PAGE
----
Common Traffic Ticket Violations

October 26, 2021

Common Traffic Ticket Violations

Most drivers will get a traffic ticket at some point in their lives. Traffic tickets are inconvenient, especially when you are on your way to work or have an appointment. Many of us put the traffic ticket aside or just decide to pay the ticket to make it go away. Some traffic tickets are not that serious, but other traffic violations carry penalties that can make your life difficult. Additionally, if you have other traffic tickets on your record, even a benign speeding ticket can lead to a revoked license. We will discuss some of the most common traffic ticket violations in South Carolina below and the benefit of hiring a lawyer to fight your traffic ticket for you.


Most people think that speeding tickets are not that important. However, speeding tickets can be criminal matters. When a defendant is arrested for traveling at too high speeds, they can face criminal consequences. In many states, exceeding 85 miles per hour can lead to a criminal speeding ticket. Additionally, exceeding 35 miles per hour within a posted school zone or a construction zone can lead to a criminal charge. 

In some cases, defendants can be charged with speeding ticket violations even when there is no posted speed limit. Drivers cannot drive at a speed greater than is “reasonable and prudent under the conditions and having regard to the actual and potential hazards then existing.” For example, driving 65 miles an hour on the freeway could be considered unreasonable if there is a massive storm coming through, or it is raining so hard that drivers can not see the roadway. 

Most speeding violations are misdemeanors, and the penalties for speeding violations depend on how fast the drivers were going. For example, if a driver was going only 10 miles or less over the speed limit, he or she will face lower fines. If the driver is going more than 25 miles over the limit, he or she faces up to 30 days in jail and a more significant find. Multiple speeding violations can lead to demerits on the driver’s record and more severe penalties.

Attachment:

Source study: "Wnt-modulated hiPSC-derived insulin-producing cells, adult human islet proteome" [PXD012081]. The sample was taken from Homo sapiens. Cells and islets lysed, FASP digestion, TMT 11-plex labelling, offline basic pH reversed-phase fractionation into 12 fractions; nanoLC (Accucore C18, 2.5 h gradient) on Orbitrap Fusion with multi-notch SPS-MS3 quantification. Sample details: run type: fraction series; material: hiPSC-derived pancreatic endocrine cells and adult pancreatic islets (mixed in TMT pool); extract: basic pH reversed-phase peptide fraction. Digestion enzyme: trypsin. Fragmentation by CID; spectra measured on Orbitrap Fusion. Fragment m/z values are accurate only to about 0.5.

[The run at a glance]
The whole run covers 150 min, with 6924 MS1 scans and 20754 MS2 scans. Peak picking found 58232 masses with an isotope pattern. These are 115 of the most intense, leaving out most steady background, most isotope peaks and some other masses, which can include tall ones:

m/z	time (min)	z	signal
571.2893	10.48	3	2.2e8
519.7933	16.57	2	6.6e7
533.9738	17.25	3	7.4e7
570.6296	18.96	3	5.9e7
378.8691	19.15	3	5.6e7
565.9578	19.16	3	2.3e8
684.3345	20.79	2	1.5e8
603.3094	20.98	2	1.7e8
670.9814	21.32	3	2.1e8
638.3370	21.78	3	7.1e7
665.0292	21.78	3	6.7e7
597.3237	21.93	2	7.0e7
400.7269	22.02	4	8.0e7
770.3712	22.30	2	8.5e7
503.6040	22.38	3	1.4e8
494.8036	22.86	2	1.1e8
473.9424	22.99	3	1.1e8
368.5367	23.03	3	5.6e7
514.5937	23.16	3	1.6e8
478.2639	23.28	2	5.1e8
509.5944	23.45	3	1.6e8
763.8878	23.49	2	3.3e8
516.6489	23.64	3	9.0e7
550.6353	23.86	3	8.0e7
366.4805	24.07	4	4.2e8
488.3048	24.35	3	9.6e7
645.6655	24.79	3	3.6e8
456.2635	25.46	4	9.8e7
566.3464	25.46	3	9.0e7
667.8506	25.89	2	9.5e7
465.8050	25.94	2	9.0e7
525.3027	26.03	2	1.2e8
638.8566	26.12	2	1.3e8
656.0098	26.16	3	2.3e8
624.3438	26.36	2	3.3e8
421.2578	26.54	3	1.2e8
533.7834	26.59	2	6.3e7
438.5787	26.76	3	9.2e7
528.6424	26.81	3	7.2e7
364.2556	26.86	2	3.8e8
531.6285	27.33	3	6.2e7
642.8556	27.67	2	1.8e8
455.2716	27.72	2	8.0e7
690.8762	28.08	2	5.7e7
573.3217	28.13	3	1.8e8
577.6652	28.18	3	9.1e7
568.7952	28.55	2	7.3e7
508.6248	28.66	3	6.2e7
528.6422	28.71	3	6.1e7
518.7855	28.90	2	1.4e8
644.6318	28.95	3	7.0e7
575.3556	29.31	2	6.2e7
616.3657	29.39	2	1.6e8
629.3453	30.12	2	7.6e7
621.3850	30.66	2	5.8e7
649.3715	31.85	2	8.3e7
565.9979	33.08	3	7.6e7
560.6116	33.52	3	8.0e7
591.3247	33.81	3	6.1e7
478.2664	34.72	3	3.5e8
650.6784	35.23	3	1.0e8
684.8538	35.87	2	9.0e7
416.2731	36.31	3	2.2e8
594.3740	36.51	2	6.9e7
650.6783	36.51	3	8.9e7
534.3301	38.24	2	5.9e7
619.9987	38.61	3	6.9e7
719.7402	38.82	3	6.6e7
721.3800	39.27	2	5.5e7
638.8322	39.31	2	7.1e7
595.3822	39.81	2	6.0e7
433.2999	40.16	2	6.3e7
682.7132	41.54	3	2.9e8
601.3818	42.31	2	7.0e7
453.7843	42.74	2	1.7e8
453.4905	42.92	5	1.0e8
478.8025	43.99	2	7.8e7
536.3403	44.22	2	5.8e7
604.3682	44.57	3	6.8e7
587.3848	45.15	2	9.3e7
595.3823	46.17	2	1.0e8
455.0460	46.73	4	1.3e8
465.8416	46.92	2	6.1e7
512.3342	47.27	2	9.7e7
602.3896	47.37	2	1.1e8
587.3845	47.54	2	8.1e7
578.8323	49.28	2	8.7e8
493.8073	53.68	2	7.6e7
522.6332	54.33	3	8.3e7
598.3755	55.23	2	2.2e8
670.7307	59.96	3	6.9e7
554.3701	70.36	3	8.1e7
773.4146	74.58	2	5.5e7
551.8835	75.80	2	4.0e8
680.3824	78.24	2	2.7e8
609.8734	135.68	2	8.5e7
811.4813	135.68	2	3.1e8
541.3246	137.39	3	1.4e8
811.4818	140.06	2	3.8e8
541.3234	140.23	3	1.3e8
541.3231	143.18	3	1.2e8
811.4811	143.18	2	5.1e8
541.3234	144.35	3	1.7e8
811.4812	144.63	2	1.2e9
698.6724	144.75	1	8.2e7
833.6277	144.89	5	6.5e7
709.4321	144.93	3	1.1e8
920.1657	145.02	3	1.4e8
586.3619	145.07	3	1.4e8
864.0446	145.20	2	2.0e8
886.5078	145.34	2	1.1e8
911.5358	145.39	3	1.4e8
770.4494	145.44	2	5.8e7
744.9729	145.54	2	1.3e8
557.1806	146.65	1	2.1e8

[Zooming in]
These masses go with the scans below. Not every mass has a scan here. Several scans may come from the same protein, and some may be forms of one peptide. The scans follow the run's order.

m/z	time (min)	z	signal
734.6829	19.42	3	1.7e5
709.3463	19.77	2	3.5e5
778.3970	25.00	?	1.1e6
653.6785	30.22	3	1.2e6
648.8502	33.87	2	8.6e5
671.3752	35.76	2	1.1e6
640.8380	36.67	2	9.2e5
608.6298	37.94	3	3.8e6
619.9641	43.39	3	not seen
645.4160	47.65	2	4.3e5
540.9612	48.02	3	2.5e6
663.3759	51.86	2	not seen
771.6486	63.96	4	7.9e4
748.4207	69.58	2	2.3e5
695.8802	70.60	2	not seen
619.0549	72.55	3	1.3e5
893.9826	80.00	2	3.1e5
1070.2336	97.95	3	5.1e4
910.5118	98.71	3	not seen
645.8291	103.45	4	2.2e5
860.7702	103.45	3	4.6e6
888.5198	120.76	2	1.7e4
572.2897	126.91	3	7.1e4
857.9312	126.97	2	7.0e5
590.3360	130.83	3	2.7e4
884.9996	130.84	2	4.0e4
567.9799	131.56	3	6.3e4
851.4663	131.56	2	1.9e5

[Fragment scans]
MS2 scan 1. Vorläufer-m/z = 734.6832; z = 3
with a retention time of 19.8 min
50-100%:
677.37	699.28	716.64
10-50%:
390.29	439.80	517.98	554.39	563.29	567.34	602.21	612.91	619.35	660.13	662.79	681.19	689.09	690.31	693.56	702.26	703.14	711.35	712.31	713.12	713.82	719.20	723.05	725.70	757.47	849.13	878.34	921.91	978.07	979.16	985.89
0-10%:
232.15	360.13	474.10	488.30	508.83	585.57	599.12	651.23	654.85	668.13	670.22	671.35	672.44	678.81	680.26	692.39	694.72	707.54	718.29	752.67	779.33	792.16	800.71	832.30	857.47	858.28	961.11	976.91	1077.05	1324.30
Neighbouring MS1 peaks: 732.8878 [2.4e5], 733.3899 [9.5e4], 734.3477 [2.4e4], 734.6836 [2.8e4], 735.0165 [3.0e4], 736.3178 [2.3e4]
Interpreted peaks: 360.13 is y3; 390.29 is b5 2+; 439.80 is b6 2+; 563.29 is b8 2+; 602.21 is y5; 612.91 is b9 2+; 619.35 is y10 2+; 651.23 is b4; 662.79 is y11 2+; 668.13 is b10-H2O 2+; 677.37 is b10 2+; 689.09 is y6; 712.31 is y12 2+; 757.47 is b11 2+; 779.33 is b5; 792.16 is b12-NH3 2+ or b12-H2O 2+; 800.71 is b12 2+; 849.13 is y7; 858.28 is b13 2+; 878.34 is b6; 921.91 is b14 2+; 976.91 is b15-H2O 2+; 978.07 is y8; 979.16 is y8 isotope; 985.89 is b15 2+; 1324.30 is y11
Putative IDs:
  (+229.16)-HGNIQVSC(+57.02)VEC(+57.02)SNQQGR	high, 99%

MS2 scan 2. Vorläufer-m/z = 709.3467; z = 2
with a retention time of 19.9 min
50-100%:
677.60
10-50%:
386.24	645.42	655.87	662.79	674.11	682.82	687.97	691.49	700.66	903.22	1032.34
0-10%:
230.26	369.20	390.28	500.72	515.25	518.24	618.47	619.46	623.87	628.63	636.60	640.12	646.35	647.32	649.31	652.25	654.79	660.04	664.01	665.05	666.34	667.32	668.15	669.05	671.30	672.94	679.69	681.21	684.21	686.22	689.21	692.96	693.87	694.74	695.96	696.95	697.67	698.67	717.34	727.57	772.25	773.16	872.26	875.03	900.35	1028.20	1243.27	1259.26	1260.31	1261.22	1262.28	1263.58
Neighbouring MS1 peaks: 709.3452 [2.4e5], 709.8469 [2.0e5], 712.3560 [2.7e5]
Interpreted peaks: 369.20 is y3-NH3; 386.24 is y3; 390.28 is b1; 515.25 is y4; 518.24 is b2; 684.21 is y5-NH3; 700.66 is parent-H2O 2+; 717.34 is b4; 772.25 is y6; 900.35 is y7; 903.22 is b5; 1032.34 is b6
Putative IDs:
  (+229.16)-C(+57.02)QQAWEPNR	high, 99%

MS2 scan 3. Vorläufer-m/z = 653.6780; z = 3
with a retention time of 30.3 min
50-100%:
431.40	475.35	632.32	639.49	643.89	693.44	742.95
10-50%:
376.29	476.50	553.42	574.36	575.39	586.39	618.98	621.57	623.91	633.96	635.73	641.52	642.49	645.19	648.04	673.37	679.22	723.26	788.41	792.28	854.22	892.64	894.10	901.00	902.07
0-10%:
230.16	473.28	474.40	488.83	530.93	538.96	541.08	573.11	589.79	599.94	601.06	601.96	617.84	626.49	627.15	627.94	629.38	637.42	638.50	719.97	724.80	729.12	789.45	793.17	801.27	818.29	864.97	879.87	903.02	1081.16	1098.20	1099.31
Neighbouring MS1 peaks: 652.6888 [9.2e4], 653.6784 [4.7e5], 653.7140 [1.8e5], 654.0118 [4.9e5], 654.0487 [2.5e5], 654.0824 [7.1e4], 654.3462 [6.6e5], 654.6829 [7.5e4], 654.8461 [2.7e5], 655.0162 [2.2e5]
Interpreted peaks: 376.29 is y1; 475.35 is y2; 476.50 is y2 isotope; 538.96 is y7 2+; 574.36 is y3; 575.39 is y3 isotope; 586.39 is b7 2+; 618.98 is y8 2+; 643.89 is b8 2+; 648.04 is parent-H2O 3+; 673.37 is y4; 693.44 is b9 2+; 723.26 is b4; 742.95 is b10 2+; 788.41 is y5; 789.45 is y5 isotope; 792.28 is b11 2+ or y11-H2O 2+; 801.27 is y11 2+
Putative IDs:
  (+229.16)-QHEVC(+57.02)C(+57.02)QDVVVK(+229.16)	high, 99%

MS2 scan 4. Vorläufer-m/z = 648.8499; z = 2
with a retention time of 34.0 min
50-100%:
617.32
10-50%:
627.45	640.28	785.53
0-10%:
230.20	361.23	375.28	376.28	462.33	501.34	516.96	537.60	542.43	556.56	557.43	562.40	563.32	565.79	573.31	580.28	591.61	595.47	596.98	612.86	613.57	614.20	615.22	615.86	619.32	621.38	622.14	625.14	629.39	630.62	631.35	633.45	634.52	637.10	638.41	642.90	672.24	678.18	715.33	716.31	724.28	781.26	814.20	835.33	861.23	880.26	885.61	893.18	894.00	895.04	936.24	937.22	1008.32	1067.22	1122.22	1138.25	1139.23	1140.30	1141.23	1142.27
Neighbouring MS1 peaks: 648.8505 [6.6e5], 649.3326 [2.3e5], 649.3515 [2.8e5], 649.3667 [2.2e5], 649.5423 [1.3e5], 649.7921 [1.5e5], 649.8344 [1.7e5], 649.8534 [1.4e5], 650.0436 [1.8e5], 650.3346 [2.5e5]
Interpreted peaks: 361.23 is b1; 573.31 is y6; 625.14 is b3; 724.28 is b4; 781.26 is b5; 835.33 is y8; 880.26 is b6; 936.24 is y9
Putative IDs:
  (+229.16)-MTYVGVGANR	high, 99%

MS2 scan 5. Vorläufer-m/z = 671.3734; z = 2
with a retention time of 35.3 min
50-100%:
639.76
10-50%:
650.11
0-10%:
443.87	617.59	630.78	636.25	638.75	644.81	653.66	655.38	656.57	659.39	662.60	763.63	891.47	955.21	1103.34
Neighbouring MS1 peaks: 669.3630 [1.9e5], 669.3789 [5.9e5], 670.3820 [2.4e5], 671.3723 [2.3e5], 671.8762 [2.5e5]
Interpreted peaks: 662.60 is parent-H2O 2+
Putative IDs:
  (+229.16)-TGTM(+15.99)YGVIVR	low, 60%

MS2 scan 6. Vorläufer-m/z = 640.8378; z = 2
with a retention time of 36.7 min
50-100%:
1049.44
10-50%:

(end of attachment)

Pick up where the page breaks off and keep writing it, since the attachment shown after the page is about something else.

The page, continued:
Reckless Driving

Reckless driving is a type of traffic violation involving willful or wanton disregard for other people’s safety. Usually, reckless driving charges are more serious than improper driving charges, careless driving charges, or driving without due care and attention. Reckless driving often carries a penalty of fines, driver’s license suspension or revocation, and possible imprisonment. Reckless driving often involves a particular subjective mental state, and law enforcement officers and prosecutors will use circumstantial evidence to prove reckless driving charges. For example, if witnesses saw the driver swerving in and out of the lanes of traffic at high speeds, this could be evidence of reckless driving.

Eluding a Police Officer

Eluding the police officer is an offense when someone immediately speeds away from a police officer in their car or otherwise tries to avoid speaking to a police officer. These types of charges often result when a law enforcement officer pulls someone over due to suspicious driving. Or, drivers may see a police officer’s lights turn on behind them and try to outrun the police officer rather than pull over and speak to the officer. 

Eluding a police officer can also happen when someone stops their car but then decides to drive away from the police officer or drive several miles before finally pulling over at the police officer’s request. The penalties for eluding a police officer vary by state. Some states consider this to be a traffic violation charge at a misdemeanor level. Eluding a police officer is a felony charge when the driver is dangerous to the officer’s life or the life of another person or interferes with the operation of the officer’s vehicle.

Driving on a Revoked/Suspended/Restricted License

Many states will suspend or revoke a driver’s driver’s license if they are convicted of a DUI charge. If a law enforcement officer pulls someone over and checks their license only to find out that their license is revoked or suspended, he or she can face criminal charges. The severity of the charges depends on whether the defendant’s license was temporarily revoked or simply suspended.

No Proof of Insurance 

Drivers should always have proof of their car insurance in their vehicle with them. When Law Enforcement Officers pull someone over, the first thing they will do is ask for their driver’s license and proof of insurance. Drivers who fail to provide proof of insurance, including drivers whose insurance has expired or do not have an updated copy of their insurance paperwork, will be given a traffic citation.

Running a Red Light or a Stop Sign

Running a stop sign or traffic light is legal in every state. Using a “California stop” by slowing down at a stoplight but not stopping is also illegal. If a law enforcement officer sees you run a stoplight or red light, you will get a ticket, and fighting the ticket can be challenging. Typically, it will come down to your word against the law enforcement officer’s word unless a witness was taking video or the action was caught on a traffic camera. Getting a ticket for running a red light or stop sign will also add points to your license, so it is worth looking into fighting the ticket.

How can a Traffic Violation Lawyer Help You?

Hiring an inexperienced traffic lawyer is important if you already have points on your license or you are worried about getting points on your license. It can also be helpful when you have a commercial driver’s license, and you do not want any incidents showing up on your driving record. If you have been charged with a traffic offense, we can help. Contact Bannon Law Group, LLC, today to schedule your initial consultation.